new license to review
Seth David Schoen
schoen at loyalty.org
Sat May 8 06:31:16 UTC 1999
Tim Pierce writes:
> On Fri, May 07, 1999 at 07:14:40PM -0000, bruce at perens.com wrote:
> > > No modifications to Server Identification Field. You agree not
> > > toremove or modify the Server Identification Field contained in the
> > > ResponseHeader as defined in Section 1.6 and 1.7.
> > I'm concerned about the _precedent_ here, which could be used to enforce a
> > more rigid adherence to some communications protocol or API in _another_
> > _license_. For that reason, I'd suggest that OSI stay away from this form
> > of license clause.
> Can you be more specific? What sort of license clause exactly should
> we steer clear of? In general I think I agree that a license which
> restricts the behavior of derivative works is not really free, but on
> the other hand the GPL does the same thing:
> c) If the modified program normally reads commands interactively
> when run, you must cause it, when started running for such
> interactive use in the most ordinary way, to print or display an
> announcement including an appropriate copyright notice and a
> notice that there is no warranty ...
> This requirement doesn't really bother me, but it would be nice if we
> could quantify what kind of restrictions on software behavior are
> permissible in a free software license.
I'd guess that the most concrete point is the absence of any clause in the
new license analogous to "If the modified program normally reads commands
interactively when run".
If you require that a program _must_ display a particular message in a
particular way, you automatically forbid any changes that would make this
requirement meaningless or impossible. So, for example, I suggested
that this clause means that you can't use code from this web server as
a part of something other than a web server -- because there's no HTTP
response header otherwise.
That really hinders code re-use, and seems to suggest that the original
authors of such code have very narrow expectations about what someone
might actually want to do with the code. That's fine -- as long as they
don't write it into the license.
If this web server is Open Source, someone who's otherwise willing to
comply with the license shouldn't be prevented from taking useful functions
out of Foobar's code and re-using them in a completely unrelated project.
That project will then be subject to the terms of this license, which is
fine, except that, more than likely, the new program won't be generating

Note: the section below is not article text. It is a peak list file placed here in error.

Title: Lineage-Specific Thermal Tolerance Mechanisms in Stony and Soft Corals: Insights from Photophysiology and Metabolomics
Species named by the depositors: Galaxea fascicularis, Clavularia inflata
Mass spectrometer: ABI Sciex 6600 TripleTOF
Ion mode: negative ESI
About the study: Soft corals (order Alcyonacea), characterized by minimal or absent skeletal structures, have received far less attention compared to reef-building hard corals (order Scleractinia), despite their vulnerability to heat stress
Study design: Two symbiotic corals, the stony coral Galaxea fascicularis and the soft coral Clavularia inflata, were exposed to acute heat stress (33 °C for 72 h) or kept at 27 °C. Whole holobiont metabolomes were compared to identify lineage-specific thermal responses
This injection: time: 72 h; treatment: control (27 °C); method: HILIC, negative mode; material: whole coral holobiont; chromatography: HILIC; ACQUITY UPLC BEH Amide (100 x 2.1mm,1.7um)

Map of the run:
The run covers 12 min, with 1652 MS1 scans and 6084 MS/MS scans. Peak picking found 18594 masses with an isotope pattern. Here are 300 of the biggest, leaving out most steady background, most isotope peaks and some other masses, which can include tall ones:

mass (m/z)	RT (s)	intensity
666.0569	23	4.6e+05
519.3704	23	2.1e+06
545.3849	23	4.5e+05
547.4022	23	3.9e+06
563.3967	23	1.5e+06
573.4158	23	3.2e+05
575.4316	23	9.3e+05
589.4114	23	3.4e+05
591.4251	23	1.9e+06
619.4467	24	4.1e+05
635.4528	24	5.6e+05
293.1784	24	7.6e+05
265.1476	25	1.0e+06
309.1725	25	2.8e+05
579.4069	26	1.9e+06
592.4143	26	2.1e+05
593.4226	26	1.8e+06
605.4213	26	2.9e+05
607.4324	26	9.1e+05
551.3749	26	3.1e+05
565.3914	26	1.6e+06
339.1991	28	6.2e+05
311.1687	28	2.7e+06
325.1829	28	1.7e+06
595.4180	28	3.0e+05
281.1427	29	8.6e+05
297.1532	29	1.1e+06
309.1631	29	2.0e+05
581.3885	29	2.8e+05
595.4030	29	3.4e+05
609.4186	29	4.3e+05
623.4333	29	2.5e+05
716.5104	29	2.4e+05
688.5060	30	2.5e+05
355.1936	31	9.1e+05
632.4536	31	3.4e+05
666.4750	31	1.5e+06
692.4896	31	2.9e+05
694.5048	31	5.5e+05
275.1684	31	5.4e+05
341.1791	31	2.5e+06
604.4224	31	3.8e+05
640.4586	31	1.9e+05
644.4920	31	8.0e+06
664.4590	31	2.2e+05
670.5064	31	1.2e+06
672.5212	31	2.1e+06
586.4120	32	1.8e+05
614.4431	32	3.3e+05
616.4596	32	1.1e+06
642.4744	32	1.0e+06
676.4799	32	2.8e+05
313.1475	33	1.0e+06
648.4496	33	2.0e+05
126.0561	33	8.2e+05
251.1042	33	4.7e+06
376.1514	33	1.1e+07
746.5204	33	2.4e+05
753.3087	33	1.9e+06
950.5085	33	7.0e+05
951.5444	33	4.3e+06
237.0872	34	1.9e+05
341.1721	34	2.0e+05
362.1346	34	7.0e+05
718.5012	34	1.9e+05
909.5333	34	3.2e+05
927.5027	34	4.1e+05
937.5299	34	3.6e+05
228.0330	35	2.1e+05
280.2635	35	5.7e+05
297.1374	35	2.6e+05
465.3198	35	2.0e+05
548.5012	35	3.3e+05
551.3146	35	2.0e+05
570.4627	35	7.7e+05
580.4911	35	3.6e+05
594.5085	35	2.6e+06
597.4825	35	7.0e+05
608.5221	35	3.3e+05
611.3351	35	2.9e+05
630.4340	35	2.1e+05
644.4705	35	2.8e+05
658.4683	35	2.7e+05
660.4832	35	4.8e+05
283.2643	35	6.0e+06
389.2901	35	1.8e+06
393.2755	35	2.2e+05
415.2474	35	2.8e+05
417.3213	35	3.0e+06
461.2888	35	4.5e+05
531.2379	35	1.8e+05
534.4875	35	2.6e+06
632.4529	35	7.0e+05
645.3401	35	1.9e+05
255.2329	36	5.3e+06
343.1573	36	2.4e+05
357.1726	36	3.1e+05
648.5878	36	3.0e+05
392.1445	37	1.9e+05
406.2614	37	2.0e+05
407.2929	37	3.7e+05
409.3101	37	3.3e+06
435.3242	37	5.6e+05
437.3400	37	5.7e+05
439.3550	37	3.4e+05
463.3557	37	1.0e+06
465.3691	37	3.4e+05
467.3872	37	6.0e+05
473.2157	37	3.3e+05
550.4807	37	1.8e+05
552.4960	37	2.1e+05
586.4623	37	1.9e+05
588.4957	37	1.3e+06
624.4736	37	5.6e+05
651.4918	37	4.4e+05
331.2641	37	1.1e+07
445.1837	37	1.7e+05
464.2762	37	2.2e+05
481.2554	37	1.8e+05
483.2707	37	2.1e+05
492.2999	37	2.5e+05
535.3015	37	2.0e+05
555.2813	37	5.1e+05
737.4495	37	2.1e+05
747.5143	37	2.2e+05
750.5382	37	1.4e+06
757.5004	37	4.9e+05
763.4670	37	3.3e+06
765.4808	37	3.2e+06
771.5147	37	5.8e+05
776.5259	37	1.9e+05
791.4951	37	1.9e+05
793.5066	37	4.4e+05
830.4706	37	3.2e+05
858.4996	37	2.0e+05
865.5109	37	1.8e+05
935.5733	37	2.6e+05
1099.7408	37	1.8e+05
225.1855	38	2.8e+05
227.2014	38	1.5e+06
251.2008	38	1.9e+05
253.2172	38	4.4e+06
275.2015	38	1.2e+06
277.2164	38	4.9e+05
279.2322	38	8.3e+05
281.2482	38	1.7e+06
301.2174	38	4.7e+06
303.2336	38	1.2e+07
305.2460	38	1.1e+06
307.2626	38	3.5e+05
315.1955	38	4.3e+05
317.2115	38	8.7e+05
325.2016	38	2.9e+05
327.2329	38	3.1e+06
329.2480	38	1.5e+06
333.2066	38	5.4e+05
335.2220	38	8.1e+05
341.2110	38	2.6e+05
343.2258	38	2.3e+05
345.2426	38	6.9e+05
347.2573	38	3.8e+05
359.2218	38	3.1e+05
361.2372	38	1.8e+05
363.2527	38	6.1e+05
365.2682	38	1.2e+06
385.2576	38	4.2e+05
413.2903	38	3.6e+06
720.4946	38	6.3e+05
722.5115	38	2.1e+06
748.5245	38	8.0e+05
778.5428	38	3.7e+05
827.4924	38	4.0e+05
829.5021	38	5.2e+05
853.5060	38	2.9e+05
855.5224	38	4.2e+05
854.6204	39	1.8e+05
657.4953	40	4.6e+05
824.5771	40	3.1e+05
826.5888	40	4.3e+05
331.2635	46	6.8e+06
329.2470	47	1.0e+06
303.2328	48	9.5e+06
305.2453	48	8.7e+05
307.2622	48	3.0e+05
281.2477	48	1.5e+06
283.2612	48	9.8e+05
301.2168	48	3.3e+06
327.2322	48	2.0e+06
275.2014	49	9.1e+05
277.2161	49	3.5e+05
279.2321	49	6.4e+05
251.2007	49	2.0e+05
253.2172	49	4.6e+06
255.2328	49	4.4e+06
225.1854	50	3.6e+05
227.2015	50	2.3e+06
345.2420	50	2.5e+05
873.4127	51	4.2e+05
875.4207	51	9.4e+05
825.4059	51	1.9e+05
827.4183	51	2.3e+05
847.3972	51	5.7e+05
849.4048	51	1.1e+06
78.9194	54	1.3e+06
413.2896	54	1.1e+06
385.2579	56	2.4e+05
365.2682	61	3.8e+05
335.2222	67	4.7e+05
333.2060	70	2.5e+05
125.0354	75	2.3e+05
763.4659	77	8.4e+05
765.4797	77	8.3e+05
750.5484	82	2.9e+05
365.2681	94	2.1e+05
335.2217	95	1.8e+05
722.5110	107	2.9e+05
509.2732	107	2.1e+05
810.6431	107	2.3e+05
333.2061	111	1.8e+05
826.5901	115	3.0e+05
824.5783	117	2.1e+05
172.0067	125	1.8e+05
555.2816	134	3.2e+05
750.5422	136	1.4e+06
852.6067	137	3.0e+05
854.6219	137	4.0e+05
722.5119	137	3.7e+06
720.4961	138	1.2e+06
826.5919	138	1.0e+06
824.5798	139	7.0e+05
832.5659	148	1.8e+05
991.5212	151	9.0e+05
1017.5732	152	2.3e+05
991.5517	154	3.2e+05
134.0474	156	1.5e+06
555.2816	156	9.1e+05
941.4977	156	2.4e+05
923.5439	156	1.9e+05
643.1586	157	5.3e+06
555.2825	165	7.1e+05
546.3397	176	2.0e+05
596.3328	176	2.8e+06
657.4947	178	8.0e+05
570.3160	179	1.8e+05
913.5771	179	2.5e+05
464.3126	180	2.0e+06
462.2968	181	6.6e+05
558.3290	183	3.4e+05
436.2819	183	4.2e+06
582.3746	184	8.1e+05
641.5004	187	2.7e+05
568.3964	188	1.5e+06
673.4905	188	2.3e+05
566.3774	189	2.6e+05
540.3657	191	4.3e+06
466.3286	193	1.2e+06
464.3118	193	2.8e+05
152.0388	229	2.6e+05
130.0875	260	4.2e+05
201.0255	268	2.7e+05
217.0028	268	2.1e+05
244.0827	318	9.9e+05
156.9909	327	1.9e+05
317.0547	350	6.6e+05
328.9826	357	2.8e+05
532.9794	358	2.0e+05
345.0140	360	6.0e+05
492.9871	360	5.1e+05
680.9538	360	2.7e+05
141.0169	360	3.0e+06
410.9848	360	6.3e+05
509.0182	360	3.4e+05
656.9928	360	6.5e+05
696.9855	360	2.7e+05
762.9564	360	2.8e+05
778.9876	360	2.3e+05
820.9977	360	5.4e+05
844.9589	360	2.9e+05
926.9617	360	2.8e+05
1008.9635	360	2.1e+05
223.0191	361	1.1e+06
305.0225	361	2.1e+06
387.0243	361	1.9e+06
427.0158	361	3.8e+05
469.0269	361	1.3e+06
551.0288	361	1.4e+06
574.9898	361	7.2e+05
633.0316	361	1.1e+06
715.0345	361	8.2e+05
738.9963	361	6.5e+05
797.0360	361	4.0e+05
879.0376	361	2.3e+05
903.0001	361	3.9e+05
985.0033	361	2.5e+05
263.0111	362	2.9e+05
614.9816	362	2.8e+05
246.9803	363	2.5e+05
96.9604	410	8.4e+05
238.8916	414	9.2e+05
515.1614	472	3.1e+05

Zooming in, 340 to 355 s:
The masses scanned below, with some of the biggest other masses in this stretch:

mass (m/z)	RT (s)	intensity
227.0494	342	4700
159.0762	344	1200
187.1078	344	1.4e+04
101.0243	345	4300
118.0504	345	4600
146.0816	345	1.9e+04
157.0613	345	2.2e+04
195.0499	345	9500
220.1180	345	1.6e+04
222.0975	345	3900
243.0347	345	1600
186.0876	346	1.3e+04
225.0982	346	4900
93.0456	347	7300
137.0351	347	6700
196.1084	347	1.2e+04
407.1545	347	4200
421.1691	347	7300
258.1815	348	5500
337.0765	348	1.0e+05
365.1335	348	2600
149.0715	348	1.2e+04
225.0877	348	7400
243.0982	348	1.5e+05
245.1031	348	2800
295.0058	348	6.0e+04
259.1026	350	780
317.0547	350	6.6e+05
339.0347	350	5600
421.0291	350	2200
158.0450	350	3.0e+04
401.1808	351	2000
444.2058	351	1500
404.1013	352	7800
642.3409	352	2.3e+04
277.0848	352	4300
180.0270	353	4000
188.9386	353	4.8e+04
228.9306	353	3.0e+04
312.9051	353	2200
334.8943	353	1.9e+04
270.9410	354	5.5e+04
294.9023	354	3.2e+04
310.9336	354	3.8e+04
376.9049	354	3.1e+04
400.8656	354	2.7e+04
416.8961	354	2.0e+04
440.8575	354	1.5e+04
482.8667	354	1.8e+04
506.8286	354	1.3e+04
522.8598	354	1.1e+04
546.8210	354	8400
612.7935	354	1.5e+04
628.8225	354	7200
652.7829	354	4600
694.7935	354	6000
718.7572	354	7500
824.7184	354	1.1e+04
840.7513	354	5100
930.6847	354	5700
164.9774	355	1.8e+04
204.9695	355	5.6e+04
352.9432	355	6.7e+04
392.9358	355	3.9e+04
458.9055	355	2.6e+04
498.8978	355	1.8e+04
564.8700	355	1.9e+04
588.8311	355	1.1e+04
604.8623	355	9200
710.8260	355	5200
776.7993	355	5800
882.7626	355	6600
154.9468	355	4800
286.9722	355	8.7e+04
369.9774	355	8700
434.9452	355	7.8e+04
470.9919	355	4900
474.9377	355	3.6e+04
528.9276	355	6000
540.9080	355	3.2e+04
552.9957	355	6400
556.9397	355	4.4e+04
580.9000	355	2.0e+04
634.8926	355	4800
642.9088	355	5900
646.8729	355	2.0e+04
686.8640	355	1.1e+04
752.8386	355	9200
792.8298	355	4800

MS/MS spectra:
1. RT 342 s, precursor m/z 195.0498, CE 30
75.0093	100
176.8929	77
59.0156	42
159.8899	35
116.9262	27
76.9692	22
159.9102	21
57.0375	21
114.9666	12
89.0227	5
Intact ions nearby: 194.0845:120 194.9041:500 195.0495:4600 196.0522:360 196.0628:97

HTTP response headers.
A requirement something like "If the modified program normally generates an
HTTP response header when queried, you must cause it to return or display
as part of such header an announcement including an appropriate copyright
notice" (here just stealing some structure from the GPL -- fair use!) is a
bit more logical, because it says that the program must provide a
copyright/license/credit notice _when appropriate_, leaving open the
possibility that the user could do something to the program such that this
notice no longer made sense in its original form.
Another argument, which is vaguer and perhaps less important, is that
communications protocols are not always considered human-readable, and so
it may be considered bad form to expect human-readable information to be
inserted into them. (Contrast California Business and Professions Code
17538.45(f)(3)(B), which encourages the practice.)
My main suggestion is that advertising requirements should not be used in
such a way as to burden users and restrict large classes of modifications
or derived works. There is a danger of that if they are specific to a
particular use of the program. But I certainly don't know how to resolve
that problem in general.
Foobar will probably get sick of this requirement quickly once someone
deploys some horribly broken alpha-quality patch and some extremely
incorrect behavior is produced by servers calling themselves "Foobar Web
Seth David Schoen <schoen at loyalty.org>
They said look at the light we're giving you, / And the darkness
that we're saving you from. -- Dar Williams, "The Great Unknown"
http://ishmael.geecs.org/~sigma/ (personal) http://www.loyalty.org/ (CAF)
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